Thursday, February 15, 2007

Freelance Genuises; Blog, blog, blog


There's a neat cartoonist blog that links to a very interesting documentary on cartoon genuis, John Callahan. Callahan was a big influence on me (as seen in my own cartoons). But I'm especially excited because I just finalized getting a snowman cartoon of his into my book.

I just came back from The Saul Steinberg show at the Morgan Library. Steinberg was also a big influence on me not just for his style but the fact he was a multitasker (writer, poet, painter). Above this post is one of my tribute/parodies to the artist, a holiday card I made for my circle of friends one year. The magnificent Steinberg show closes March 4th. Actually, I found out about the show from David Byrne’s very good and informative blog, yes, the same David Byrne of the Talking Heads. He’s also a great multitasker, a renaissance man and someone I admire a lot as an artist and writer (and fan of his solo albums). Byrne’s journal goes into a great art discussion inspired by his trip to the Miami Basel Art Fair this past Christmas. It included an enjoyable slide show of the fair’s highlights where I looked for my Belgian friend’s work. My friend Manu was there showing his photography. Manu Geerinck, came to NYC with his wife Marianne Garnier, both to be freelance illustrators. But like so many other extremely talented artists, the cloudy climate of freelance illustration forced them to pursue other avenues and, of course, in the case of Manu, it proved to be a wise career move. Manu's art can be enjoyed here. I was always careful as to how encouraging or helpful I was with their illustration aspirations being aware of how long and difficult it would take to create a footing in the field. Again, these who say follow your dream are either rich or financed by someone else.

To go off on a tangent again, other artists who are a big influence on me include those who romanticize history; Caravaggio, Church, etc. Thomas Dolby (whose blog inspired me to start mine) and transvestite comedian Eddie Izzard (the world’s second funniest guy today, behind Cohen) are two quirky examples. Another artist who changed my career is an ex-classmate of mine who, back then, hated my guts. I ran into Tamar Stone, a book artist, twelve years later at a funeral and she’s had a major influence on my career ever since (and I’m not saying that because I also have a terrible crush on her today).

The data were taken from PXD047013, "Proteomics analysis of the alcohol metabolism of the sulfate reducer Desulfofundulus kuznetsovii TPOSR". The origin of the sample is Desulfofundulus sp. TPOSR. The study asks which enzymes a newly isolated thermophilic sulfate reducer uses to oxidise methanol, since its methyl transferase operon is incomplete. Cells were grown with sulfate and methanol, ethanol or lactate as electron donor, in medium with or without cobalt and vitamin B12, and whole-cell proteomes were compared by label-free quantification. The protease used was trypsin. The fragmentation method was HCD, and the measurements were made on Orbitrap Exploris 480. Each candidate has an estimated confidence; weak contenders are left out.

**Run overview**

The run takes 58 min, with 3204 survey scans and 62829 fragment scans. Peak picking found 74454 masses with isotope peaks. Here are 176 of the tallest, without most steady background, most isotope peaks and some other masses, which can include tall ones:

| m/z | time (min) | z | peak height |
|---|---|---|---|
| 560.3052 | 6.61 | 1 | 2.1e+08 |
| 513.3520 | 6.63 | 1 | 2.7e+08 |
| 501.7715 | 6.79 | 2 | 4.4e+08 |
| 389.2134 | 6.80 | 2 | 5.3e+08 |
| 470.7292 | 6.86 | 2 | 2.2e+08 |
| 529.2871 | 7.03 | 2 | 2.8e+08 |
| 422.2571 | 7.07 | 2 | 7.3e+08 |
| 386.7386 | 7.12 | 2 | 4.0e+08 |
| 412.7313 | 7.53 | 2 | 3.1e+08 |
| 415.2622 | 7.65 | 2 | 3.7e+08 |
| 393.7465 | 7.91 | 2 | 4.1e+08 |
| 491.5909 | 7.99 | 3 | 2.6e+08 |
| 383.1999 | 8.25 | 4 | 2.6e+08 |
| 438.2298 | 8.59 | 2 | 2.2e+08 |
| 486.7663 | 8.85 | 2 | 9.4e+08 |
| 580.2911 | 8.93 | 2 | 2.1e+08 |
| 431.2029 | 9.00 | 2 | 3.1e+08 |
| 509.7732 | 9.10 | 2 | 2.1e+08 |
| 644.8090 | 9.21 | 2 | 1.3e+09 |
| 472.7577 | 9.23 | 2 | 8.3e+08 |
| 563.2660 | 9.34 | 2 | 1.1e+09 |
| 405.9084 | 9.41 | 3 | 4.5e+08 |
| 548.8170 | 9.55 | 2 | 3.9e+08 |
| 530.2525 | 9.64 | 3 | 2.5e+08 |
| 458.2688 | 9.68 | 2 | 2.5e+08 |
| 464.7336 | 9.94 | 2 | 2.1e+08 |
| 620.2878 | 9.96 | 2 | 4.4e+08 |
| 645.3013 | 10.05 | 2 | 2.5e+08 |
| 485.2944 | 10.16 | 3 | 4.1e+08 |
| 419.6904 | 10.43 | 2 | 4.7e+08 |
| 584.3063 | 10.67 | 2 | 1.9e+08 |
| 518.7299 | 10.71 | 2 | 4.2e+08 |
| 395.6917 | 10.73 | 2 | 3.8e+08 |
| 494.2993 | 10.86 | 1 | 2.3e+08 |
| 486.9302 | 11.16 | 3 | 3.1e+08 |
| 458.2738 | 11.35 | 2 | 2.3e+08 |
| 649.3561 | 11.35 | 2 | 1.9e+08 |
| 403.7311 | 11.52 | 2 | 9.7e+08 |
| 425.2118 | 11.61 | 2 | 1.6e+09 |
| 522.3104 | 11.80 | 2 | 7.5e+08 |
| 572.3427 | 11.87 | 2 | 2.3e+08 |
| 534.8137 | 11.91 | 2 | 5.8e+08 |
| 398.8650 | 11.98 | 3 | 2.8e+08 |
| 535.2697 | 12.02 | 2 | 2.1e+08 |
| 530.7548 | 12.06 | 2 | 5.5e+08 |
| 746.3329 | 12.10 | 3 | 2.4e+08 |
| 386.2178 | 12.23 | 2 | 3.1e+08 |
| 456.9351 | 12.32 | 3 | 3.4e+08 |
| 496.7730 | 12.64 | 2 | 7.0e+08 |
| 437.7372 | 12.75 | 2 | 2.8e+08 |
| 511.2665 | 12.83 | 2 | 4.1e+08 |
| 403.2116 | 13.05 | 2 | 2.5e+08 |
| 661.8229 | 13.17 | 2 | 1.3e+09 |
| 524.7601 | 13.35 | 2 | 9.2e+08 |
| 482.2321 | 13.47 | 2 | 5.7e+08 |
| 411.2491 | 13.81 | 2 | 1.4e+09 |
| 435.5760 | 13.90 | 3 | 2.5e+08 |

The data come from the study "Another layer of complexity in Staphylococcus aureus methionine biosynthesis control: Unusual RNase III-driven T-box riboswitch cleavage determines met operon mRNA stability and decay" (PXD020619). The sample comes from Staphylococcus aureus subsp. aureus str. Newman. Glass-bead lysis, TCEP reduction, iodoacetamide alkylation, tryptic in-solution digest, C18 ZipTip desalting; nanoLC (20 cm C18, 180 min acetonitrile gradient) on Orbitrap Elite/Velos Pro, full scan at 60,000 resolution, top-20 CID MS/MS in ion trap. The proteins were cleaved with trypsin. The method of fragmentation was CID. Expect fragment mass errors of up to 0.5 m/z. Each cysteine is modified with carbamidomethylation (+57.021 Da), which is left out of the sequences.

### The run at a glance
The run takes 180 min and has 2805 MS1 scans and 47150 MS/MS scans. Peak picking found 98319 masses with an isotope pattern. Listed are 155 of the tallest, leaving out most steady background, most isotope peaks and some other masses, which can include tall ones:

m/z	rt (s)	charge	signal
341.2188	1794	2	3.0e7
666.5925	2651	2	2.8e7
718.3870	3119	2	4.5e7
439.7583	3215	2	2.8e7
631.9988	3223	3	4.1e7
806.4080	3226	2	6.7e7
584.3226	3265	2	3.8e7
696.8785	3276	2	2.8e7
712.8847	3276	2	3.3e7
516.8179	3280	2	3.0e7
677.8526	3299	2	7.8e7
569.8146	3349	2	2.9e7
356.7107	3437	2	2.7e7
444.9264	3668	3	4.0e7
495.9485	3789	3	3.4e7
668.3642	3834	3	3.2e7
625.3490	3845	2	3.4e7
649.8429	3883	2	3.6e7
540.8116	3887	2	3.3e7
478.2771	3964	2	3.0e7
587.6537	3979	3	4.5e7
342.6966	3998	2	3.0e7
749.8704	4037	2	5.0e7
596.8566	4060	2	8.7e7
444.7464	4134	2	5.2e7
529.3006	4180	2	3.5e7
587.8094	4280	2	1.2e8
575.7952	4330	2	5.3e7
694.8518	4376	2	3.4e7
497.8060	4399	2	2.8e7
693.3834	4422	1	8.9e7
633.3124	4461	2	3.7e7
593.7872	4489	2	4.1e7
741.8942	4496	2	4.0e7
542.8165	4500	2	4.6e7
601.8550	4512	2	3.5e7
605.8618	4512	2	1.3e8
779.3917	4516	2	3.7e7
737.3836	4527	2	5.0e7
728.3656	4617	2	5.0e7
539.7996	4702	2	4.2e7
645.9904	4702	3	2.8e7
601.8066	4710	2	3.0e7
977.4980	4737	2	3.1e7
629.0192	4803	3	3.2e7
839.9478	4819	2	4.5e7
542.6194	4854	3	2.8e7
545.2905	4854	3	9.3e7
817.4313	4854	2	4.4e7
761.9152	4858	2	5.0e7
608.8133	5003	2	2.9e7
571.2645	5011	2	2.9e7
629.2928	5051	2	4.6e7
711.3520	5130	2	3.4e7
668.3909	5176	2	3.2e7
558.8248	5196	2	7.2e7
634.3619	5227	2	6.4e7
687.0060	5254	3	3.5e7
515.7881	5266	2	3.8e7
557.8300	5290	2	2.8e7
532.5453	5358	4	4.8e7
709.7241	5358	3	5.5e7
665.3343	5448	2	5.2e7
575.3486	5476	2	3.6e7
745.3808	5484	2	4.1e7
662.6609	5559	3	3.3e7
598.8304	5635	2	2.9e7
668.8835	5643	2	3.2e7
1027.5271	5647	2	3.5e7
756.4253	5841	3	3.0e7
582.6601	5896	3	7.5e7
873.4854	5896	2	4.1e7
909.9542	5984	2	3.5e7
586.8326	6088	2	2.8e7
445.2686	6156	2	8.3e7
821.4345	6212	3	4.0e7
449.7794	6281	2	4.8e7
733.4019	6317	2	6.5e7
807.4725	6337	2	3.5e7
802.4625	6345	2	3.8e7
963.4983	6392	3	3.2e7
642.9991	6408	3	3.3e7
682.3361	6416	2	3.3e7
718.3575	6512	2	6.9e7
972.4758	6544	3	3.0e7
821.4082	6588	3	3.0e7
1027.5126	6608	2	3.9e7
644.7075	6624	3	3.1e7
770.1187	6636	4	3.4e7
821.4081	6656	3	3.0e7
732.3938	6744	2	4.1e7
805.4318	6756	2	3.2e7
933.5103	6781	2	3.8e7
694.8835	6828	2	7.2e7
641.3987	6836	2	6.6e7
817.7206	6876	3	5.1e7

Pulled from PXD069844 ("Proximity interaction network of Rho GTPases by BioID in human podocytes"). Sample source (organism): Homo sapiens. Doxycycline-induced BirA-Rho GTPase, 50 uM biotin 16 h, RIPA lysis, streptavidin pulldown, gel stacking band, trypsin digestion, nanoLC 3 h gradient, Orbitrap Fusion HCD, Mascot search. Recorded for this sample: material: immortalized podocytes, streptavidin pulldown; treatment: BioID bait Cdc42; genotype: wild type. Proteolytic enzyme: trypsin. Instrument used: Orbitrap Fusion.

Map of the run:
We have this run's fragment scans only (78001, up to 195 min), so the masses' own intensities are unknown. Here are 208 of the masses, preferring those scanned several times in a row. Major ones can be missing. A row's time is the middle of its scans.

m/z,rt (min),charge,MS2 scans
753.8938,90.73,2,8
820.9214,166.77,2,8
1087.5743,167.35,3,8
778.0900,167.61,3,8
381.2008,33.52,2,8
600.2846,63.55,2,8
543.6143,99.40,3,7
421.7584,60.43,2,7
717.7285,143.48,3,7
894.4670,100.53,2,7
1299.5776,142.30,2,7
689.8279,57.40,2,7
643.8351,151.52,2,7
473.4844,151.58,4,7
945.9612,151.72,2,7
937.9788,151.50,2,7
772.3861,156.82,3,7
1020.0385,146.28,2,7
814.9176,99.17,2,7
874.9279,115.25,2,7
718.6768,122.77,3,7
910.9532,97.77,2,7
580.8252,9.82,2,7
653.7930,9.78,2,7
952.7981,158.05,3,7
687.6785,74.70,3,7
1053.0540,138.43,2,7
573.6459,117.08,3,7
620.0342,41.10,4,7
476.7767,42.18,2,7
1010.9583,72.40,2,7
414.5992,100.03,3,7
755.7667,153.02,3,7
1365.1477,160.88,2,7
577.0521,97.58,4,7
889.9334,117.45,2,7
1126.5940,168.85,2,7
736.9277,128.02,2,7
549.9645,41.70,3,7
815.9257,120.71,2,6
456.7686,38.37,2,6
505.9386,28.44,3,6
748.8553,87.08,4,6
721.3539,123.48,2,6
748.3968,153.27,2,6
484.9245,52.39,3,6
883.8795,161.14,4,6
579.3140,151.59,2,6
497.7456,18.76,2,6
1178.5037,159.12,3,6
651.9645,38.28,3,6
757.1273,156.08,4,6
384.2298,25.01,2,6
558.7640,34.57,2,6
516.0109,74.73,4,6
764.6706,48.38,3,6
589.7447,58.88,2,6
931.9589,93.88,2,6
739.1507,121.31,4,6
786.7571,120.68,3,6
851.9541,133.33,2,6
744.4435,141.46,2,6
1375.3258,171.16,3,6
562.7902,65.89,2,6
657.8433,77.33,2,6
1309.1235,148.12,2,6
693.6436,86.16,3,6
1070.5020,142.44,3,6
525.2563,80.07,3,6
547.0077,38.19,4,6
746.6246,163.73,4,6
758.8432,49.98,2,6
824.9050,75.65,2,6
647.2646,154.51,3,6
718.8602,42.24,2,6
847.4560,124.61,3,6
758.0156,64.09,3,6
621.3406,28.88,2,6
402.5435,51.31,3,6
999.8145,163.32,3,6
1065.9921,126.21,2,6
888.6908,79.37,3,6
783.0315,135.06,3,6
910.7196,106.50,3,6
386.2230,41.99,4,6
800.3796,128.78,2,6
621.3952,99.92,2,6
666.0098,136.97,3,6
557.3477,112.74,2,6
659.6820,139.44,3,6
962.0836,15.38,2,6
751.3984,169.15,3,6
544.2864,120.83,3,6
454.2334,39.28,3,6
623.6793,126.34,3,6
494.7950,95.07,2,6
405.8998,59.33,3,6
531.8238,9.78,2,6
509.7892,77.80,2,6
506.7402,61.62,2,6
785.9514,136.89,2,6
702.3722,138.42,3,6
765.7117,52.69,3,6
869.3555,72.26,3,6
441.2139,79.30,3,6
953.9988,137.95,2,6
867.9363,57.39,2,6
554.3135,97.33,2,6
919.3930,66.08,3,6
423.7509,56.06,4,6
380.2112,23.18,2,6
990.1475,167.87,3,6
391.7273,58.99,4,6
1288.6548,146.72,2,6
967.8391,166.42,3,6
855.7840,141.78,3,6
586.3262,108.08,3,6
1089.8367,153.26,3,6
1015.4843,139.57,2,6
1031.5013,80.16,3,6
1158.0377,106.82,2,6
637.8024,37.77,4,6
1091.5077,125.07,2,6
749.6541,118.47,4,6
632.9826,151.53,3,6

But back to Steinberg. It’s impossible to come away from his show not mumbling “….pure genius…” and inspired to find a blank canvas to work on but conversely think, what’s the point, I’m not worthy. With each piece in the show there was so much to learn. I mock my own style but I’m actually adhering to rules Steinberg sets forth in his work – economical lines, distortion of perspective to increase interest, etc. (there are many other laws). I’m not in any way comparing us as artists but one virtue we share is I try to constantly change my style and try different things (while keeping that quality of it being done by the same hand as to not commit freelance suicide – art directors will not hire you if they have no idea what to expect. No freelancer ever gets hired because they’re brilliantly unpredictable.). What does that add up to me personally? If I’m anything I’m consistently inconsistent.

The other reason I was at the Morgan Library was 1) to see the find the first picture ever of a snowman being made by man, an illustration from a children’s book published in 1802. An appointment at their new reading room requires much paperwork, a letter of recommendation and washing my hands in front of their staff. Two proctors watched over me as I examined the antique book in an immense room where only one visitor is allowed at a time. The beautiful engraving is currently being photographed for inclusion to my book.

And 2) to speak to the curator about having an exhibit of my snowman collection after learning a few days earlier that the New York Public Library decided to cancel my show in 2010. The reason given me was budget cuts. Months of work and my curator’s fee down the drain.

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2 comments:

nancy said...

i'm a little behind so i'm just reading that nypl dropped your show, which is really lousy. however, i do love the shout out to tammy - a nice little post valentine's treat.

nancy

Anonymous said...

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